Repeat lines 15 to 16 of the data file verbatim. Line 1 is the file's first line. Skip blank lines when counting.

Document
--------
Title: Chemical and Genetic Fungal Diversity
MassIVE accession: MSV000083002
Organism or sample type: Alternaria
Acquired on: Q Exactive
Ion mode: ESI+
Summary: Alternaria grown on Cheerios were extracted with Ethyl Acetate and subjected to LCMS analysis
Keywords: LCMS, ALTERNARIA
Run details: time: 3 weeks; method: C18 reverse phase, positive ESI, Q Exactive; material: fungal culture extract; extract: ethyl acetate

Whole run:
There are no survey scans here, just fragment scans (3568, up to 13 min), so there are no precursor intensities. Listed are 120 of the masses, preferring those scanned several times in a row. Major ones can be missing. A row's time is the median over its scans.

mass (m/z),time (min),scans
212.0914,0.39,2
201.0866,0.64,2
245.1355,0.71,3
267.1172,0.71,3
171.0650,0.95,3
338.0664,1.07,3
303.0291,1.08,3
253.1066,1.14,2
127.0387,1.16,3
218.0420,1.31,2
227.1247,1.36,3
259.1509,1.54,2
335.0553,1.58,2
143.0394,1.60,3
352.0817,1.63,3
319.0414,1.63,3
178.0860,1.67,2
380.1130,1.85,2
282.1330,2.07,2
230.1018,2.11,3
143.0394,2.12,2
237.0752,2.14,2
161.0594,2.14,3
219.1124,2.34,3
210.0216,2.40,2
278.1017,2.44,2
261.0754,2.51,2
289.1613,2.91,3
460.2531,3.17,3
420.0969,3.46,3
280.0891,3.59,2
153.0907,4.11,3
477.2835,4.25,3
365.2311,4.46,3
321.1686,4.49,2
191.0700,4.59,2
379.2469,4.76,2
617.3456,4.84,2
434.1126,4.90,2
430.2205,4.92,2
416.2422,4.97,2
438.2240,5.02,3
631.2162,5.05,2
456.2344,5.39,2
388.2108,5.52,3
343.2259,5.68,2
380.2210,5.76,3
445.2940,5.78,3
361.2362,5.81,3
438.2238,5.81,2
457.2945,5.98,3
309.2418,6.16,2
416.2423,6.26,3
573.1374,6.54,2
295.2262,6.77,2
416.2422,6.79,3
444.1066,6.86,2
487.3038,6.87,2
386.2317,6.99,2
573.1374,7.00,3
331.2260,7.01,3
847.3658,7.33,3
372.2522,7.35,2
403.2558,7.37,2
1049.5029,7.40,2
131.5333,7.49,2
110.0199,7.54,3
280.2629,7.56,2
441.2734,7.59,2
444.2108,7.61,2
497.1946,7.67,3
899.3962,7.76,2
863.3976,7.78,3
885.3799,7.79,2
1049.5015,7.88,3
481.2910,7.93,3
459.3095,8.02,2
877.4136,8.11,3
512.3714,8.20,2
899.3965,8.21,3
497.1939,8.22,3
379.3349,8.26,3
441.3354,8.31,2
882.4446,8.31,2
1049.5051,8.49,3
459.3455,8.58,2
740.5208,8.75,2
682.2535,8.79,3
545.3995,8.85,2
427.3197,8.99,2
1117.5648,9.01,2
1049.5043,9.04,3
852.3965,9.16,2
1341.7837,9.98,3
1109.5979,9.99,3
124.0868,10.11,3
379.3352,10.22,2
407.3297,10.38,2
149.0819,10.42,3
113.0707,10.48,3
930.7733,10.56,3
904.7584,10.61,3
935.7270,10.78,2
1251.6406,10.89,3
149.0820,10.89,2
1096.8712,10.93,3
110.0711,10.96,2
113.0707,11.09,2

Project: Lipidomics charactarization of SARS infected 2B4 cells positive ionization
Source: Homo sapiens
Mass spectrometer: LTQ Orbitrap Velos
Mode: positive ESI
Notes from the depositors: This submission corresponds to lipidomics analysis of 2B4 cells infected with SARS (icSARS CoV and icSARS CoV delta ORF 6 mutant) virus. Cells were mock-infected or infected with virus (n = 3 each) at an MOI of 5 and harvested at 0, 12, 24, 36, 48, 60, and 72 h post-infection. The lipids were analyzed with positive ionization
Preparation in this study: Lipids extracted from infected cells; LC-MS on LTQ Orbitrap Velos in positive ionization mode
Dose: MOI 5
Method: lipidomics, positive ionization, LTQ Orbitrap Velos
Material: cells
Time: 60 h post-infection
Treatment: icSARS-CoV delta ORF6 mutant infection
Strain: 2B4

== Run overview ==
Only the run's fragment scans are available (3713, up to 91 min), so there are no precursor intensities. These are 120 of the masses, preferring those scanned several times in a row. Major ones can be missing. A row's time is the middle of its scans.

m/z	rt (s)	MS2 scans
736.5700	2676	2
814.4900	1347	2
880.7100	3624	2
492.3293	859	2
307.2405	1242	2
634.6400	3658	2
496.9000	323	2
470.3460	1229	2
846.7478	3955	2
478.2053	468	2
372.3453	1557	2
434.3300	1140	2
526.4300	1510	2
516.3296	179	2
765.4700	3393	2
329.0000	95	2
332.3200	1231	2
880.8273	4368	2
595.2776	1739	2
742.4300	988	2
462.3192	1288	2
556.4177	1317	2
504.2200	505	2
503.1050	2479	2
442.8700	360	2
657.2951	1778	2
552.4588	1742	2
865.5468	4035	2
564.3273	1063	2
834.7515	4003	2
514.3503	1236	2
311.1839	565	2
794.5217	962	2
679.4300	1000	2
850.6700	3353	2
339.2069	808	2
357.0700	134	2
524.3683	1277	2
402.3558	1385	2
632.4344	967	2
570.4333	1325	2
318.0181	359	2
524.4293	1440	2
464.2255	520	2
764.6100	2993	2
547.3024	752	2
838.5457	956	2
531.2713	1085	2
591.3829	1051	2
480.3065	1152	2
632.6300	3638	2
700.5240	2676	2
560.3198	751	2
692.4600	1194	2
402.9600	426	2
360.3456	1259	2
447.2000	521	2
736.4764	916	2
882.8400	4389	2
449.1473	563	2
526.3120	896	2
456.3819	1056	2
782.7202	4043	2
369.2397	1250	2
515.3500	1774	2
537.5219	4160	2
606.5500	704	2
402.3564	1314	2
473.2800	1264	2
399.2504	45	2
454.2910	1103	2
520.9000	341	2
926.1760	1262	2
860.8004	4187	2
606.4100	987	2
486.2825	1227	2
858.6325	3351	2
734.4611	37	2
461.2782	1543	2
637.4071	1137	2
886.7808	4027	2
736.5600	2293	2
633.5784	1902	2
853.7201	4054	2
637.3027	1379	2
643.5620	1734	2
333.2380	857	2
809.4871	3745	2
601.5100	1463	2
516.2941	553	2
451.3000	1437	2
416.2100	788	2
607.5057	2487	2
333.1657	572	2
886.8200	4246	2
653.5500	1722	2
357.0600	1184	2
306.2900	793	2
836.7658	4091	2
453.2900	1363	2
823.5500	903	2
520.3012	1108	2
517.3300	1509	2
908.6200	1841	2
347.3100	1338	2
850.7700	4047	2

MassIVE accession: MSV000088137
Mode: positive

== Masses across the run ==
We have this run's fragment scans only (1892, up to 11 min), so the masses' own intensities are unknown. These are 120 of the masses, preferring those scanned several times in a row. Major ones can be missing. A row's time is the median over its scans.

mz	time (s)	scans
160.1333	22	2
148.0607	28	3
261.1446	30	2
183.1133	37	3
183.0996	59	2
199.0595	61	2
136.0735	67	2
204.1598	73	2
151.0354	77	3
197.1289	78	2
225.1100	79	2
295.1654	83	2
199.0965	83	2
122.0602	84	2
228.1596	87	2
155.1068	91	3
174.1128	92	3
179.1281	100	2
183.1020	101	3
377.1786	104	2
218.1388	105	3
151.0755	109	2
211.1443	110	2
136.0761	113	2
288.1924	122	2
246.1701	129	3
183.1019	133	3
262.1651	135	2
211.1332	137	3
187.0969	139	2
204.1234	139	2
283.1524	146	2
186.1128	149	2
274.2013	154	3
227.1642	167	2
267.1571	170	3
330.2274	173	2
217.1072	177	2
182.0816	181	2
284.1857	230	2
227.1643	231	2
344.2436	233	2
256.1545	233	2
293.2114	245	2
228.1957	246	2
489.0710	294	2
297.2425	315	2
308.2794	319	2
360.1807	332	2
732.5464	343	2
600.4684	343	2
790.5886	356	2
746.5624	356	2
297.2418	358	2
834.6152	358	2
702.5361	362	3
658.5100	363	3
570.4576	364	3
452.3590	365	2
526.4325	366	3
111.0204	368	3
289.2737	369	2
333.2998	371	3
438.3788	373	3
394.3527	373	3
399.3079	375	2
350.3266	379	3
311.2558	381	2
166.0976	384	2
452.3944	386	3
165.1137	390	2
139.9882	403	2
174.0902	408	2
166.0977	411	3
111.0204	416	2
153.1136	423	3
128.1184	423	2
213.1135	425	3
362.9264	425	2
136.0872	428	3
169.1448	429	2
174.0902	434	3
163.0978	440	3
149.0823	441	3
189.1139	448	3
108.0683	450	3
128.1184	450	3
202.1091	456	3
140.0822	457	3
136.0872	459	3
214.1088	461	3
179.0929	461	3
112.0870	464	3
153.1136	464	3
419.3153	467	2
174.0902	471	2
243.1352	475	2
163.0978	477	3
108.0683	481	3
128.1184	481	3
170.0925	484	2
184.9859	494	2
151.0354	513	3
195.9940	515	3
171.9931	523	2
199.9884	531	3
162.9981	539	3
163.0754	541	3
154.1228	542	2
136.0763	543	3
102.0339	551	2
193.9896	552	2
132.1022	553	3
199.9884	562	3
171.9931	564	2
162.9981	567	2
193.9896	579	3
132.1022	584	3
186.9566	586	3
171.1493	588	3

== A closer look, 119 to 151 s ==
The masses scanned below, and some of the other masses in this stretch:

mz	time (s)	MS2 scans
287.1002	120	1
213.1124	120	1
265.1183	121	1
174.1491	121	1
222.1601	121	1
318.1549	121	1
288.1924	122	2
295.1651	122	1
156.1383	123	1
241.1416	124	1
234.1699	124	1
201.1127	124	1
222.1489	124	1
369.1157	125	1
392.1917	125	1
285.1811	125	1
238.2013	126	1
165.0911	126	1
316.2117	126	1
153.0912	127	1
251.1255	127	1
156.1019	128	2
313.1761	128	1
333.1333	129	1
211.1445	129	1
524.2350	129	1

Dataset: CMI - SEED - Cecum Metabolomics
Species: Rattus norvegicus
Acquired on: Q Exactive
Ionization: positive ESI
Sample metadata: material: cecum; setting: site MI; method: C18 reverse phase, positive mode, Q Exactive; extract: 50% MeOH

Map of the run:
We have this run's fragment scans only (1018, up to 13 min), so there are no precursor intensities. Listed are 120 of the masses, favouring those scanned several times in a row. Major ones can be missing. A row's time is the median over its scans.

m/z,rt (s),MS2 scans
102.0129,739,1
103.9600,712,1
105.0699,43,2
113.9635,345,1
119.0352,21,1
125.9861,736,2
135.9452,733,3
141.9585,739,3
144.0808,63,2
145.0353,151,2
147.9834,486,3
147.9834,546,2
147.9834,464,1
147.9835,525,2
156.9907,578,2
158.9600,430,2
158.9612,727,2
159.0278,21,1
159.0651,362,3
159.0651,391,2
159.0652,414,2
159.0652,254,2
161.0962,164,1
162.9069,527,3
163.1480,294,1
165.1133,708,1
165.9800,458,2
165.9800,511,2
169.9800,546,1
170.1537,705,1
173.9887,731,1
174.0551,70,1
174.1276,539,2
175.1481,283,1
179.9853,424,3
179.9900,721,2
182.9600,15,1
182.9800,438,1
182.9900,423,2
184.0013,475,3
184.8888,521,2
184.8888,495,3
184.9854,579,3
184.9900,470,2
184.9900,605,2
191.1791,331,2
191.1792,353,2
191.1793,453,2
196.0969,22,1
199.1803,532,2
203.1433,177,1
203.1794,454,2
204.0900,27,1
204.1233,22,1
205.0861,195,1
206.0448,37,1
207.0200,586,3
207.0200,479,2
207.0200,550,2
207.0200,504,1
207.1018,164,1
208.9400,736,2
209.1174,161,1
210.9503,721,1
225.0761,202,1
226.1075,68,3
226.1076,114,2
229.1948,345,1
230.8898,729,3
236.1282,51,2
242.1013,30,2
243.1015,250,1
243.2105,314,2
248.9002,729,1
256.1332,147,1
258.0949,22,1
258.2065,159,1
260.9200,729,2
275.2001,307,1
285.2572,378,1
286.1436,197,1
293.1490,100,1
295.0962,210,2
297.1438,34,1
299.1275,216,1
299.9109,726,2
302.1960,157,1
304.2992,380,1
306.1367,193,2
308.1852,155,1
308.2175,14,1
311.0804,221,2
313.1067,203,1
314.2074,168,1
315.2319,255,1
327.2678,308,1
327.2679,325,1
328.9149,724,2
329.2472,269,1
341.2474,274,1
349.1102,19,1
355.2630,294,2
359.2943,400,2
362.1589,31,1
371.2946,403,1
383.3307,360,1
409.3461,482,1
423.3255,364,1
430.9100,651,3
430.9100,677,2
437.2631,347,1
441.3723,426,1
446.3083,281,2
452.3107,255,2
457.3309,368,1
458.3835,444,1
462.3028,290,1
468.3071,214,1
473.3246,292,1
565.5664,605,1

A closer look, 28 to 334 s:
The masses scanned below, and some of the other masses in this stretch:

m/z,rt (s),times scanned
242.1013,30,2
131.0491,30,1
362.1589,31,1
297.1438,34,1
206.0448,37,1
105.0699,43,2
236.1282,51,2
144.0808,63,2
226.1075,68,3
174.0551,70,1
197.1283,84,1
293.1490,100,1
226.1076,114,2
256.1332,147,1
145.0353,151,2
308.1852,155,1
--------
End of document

267.1172,0.71,3
171.0650,0.95,3